4. Experiential learning and facilitation go hand-in-hand  – a facilitator’s job is to help lead your students to the answer (to the truth). Key to uncovering those answers is adding an experiential element to your session where participants are more active and in control of their learning. This leads to self-reflection which leads to participants finding the answers to the questions facilitators pose. What’s more rewarding – to be told the answer or to discover it yourself?
  5. Choose simplicity – key to retention (beyond adding an element of self-reflection and direct application to the work being done) is simplicity. Have you broken down your teaching points into easily digestible bites? Make sure you leave time for a wrap-up that covers key points.
  6. Observe by playing  – With just 10 minutes, you can learn and observe the dynamics of a team by playing one simple Improv-based game – key to applying an Improvisers approach to training and facilitation is recognizing that Improv is a teachable skill set, and not a comedy routine. Teach a team how to improvise, and watch their communication and collaboration soar.

Your brain on training – what your initiatives need to consider

David Rock… well, he rocks. His neurological research reminds us to ask this important question – in designing organizational transformation initiatives, are we taking into account the way our brains work?

Here are two must-have tips:

1. It’s all about insights

Knowledge is gained through insight, not necessarily transmission and passive knowledge transfer.  Our training initiatives need to encourage more time for self-reflection, de-briefing, and the ability to make connections.

We tend to form new connections when we are happier, which can be encouraged by helping people focus on solutions instead of problems.

The more we want people to change, the more we need to recognize, encourage and deepen their insights. These insights should be generated from within.

We are capable of forming more insights if interactions and initiatives at work trigger our reward stimuli as opposed to threat stimuli in the brain.

2. Social Triggers – S.C.A.R.F.

The brain predisposes us to resist some forms of leadership, training, and interactions, and to accept others based upon whether our brain views them as a threat or a reward.  In fact, much of the motivation regarding our behavior is driven by this system of rewards and threats.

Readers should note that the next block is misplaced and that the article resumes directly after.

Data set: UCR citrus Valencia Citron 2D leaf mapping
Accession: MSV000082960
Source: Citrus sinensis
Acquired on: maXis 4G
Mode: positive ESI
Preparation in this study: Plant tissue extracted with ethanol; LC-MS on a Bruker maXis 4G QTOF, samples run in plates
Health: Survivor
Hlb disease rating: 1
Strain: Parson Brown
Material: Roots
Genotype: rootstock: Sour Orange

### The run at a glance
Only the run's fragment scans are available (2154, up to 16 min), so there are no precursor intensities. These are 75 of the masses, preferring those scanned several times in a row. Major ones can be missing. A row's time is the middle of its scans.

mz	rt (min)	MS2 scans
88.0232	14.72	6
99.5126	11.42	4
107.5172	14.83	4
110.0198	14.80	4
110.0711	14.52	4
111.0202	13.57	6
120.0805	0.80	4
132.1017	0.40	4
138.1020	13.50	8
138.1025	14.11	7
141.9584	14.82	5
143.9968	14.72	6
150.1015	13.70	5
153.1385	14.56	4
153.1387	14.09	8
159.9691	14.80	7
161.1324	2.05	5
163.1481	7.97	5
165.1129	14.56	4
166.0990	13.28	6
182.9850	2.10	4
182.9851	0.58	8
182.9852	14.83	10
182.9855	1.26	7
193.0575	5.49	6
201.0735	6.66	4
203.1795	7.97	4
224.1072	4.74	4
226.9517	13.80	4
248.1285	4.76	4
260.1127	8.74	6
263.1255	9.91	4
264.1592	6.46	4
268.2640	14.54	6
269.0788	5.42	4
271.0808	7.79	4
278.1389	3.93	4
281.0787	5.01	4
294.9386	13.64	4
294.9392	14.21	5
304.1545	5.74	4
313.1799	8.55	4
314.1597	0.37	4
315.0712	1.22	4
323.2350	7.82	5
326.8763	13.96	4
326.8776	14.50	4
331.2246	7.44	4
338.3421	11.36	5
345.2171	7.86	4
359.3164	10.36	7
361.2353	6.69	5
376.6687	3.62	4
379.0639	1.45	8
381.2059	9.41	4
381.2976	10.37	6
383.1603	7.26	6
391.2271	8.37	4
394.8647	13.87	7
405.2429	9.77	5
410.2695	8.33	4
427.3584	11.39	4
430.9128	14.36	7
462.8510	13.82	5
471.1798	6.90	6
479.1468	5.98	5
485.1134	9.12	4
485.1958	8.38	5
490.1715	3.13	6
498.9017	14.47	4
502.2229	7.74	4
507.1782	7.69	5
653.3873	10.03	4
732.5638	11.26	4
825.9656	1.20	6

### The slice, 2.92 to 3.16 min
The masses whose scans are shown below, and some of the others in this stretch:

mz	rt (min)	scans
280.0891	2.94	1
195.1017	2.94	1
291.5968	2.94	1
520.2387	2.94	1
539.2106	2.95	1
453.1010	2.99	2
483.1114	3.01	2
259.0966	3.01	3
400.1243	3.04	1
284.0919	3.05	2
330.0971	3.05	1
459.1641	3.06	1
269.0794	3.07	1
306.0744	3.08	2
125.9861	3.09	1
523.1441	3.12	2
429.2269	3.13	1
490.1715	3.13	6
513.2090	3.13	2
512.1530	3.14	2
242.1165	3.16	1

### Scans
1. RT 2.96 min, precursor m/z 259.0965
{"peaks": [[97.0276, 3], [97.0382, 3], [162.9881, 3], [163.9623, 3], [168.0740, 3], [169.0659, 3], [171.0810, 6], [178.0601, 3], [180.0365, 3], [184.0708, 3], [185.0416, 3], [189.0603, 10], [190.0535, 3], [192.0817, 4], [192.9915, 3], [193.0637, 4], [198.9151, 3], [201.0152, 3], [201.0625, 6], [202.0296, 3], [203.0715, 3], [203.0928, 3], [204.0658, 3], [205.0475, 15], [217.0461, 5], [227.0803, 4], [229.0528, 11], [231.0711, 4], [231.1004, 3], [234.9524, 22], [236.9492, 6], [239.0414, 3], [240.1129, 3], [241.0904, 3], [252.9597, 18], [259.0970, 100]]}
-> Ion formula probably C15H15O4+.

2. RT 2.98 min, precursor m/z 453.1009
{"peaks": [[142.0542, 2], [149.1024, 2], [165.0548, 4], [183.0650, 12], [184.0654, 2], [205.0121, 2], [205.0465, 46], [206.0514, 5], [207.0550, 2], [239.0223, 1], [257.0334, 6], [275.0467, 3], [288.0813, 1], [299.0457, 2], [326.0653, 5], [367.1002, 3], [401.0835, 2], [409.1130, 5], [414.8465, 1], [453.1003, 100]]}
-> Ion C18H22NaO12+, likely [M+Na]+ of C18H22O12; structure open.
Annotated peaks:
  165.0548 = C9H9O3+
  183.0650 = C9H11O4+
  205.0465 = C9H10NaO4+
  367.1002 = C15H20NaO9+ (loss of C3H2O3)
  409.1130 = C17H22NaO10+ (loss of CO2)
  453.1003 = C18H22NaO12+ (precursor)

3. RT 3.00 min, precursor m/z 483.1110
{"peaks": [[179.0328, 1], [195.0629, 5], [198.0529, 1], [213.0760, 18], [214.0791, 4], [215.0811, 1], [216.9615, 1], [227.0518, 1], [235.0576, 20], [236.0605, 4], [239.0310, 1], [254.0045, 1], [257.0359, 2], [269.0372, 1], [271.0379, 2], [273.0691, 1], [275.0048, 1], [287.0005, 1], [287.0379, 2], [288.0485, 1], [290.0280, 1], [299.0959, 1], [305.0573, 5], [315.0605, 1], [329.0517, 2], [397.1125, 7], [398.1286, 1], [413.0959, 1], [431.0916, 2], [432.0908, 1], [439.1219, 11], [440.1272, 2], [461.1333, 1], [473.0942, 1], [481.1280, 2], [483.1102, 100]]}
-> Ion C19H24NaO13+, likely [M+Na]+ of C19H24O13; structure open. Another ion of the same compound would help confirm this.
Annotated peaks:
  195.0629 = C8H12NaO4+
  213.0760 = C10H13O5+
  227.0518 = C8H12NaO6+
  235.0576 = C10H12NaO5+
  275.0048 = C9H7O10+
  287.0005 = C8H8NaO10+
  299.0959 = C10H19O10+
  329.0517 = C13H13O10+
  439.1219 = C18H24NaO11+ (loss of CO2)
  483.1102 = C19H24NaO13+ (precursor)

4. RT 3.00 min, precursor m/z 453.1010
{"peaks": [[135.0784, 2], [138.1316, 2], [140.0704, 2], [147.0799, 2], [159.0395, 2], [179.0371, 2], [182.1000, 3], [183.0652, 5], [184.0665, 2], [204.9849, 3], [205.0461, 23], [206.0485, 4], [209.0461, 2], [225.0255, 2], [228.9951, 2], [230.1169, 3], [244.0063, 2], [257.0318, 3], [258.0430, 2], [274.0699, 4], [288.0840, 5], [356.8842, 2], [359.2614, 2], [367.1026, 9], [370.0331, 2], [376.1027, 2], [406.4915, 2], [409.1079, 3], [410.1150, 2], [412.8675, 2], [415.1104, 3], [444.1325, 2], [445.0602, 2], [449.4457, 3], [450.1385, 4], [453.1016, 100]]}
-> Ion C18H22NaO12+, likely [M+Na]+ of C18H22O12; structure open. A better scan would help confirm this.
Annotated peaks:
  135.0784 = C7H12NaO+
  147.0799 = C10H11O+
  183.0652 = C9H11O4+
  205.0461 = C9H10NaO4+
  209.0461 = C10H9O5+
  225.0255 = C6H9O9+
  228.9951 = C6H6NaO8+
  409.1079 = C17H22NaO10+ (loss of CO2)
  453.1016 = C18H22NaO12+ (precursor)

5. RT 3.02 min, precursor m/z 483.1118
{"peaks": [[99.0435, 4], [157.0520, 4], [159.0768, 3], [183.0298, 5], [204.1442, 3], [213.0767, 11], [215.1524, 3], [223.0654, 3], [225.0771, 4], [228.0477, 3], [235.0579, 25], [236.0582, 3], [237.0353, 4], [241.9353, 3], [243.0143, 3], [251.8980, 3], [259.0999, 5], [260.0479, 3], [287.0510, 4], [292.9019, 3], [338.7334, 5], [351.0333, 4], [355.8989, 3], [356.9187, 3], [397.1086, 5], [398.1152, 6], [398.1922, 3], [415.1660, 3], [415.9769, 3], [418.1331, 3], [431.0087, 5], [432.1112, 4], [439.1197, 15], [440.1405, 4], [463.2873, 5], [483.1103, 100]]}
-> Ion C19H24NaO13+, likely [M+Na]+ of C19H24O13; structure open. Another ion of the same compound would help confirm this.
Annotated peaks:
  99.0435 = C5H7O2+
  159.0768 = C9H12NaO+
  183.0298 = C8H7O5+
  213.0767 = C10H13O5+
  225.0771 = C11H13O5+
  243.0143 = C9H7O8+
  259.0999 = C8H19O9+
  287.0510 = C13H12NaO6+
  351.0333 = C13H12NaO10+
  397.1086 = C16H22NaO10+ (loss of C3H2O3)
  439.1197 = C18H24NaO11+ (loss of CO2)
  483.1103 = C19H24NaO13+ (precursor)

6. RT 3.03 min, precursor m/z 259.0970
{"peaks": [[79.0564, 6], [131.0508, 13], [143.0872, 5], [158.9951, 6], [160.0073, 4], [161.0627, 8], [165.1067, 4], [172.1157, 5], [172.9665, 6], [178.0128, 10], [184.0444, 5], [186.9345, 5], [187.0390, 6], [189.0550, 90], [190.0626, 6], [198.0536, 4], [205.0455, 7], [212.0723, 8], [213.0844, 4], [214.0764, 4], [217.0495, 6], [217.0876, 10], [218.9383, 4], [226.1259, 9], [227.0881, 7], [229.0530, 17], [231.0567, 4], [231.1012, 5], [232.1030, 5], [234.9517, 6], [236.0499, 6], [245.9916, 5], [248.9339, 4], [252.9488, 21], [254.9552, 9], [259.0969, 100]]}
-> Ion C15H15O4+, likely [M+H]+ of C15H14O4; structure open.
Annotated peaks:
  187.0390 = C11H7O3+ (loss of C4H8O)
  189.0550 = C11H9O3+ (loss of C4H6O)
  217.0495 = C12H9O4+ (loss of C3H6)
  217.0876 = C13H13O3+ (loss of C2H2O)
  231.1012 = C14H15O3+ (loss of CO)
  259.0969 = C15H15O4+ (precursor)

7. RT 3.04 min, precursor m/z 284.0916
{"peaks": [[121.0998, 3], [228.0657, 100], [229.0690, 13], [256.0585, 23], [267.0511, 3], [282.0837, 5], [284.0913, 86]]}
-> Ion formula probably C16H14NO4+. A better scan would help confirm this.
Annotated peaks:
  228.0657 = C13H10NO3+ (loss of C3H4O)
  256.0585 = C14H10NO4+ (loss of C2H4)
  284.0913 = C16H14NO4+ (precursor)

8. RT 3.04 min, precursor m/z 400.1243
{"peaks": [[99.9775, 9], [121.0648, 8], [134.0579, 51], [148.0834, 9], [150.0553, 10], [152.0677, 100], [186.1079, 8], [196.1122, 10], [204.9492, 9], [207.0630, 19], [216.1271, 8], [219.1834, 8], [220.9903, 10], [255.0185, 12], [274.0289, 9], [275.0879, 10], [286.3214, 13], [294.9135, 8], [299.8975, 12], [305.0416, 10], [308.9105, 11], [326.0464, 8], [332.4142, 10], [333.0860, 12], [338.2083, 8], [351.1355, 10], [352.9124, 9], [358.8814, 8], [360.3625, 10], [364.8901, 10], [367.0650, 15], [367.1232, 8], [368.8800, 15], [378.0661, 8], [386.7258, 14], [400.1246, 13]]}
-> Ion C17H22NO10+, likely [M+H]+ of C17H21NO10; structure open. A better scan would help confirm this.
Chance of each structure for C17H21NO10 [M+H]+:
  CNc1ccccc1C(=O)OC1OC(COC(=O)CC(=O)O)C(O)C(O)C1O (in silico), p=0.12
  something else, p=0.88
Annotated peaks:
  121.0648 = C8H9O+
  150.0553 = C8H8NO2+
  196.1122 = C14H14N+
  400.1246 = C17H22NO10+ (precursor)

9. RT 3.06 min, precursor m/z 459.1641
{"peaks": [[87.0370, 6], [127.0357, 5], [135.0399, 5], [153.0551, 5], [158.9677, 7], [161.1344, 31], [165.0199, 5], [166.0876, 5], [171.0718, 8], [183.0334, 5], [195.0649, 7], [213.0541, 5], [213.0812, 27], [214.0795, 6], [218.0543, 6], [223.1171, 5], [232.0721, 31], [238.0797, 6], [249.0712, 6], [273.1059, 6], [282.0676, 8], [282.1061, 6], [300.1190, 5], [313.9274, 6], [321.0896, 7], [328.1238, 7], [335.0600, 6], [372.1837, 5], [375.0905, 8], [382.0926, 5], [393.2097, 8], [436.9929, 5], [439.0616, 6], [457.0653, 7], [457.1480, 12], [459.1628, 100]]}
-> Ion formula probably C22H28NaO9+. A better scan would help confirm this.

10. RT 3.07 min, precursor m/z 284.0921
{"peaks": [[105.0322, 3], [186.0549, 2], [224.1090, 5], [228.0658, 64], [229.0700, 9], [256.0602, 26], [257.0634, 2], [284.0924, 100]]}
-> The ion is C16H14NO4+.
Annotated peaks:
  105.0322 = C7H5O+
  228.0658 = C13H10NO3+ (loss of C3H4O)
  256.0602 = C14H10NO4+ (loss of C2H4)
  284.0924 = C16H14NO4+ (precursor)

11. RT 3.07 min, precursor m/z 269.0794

When we feel threatened we tend to adopt an avoid response. When we notice a reward, we tend to have an approach response.

Threats can reduce cognitive performance and decrease our effectiveness. However, the approach response generated by rewards is synonymous with engagement and positive emotions. A growing body of research shows this state increases dopamine which activates the learning centers in the brain, allowing us to perceive more options when trying to solve problems.

David Rock states, there are FIVE important social triggers at play in our brains during every interaction:

Status

Certainty

Autonomy

Relatedness

Fairness

What are some practical and trainable tools companies and managers can use to minimize threat, and maximize reward through these social triggers? 

Status – Build self-awareness of status  (behavioral shifts towards either dominance or submission). Use specific, genuine praise. Start Positive to minimize threat of status differential.

Certainty – Provide clear expectations, break down training or change initiatives into steps.

Autonomy – Provide clarity of purpose, increased control over events.

Relatedness –  Increase trust, connection and empathy at work.  After all, relatedness is imperative for collaboration.  Create and initiate safe social interactions.

Fairness –  increase transparency, honesty, and level of communication and involvement around business issues.

In designing training initiatives, we need to consider more than just the different ways adults learn. How can we adjust the way we approach, market, and deliver training programs with an eye  towards increasing insights and rewards,  and decreasing threats? It can be done, especially with Applied Improvisation and the self-awareness skill-building we take part in.  For me, realizing the neurological implications when our certainty is threatened provides an interesting framework for teaching others how to be comfortable in the unknown.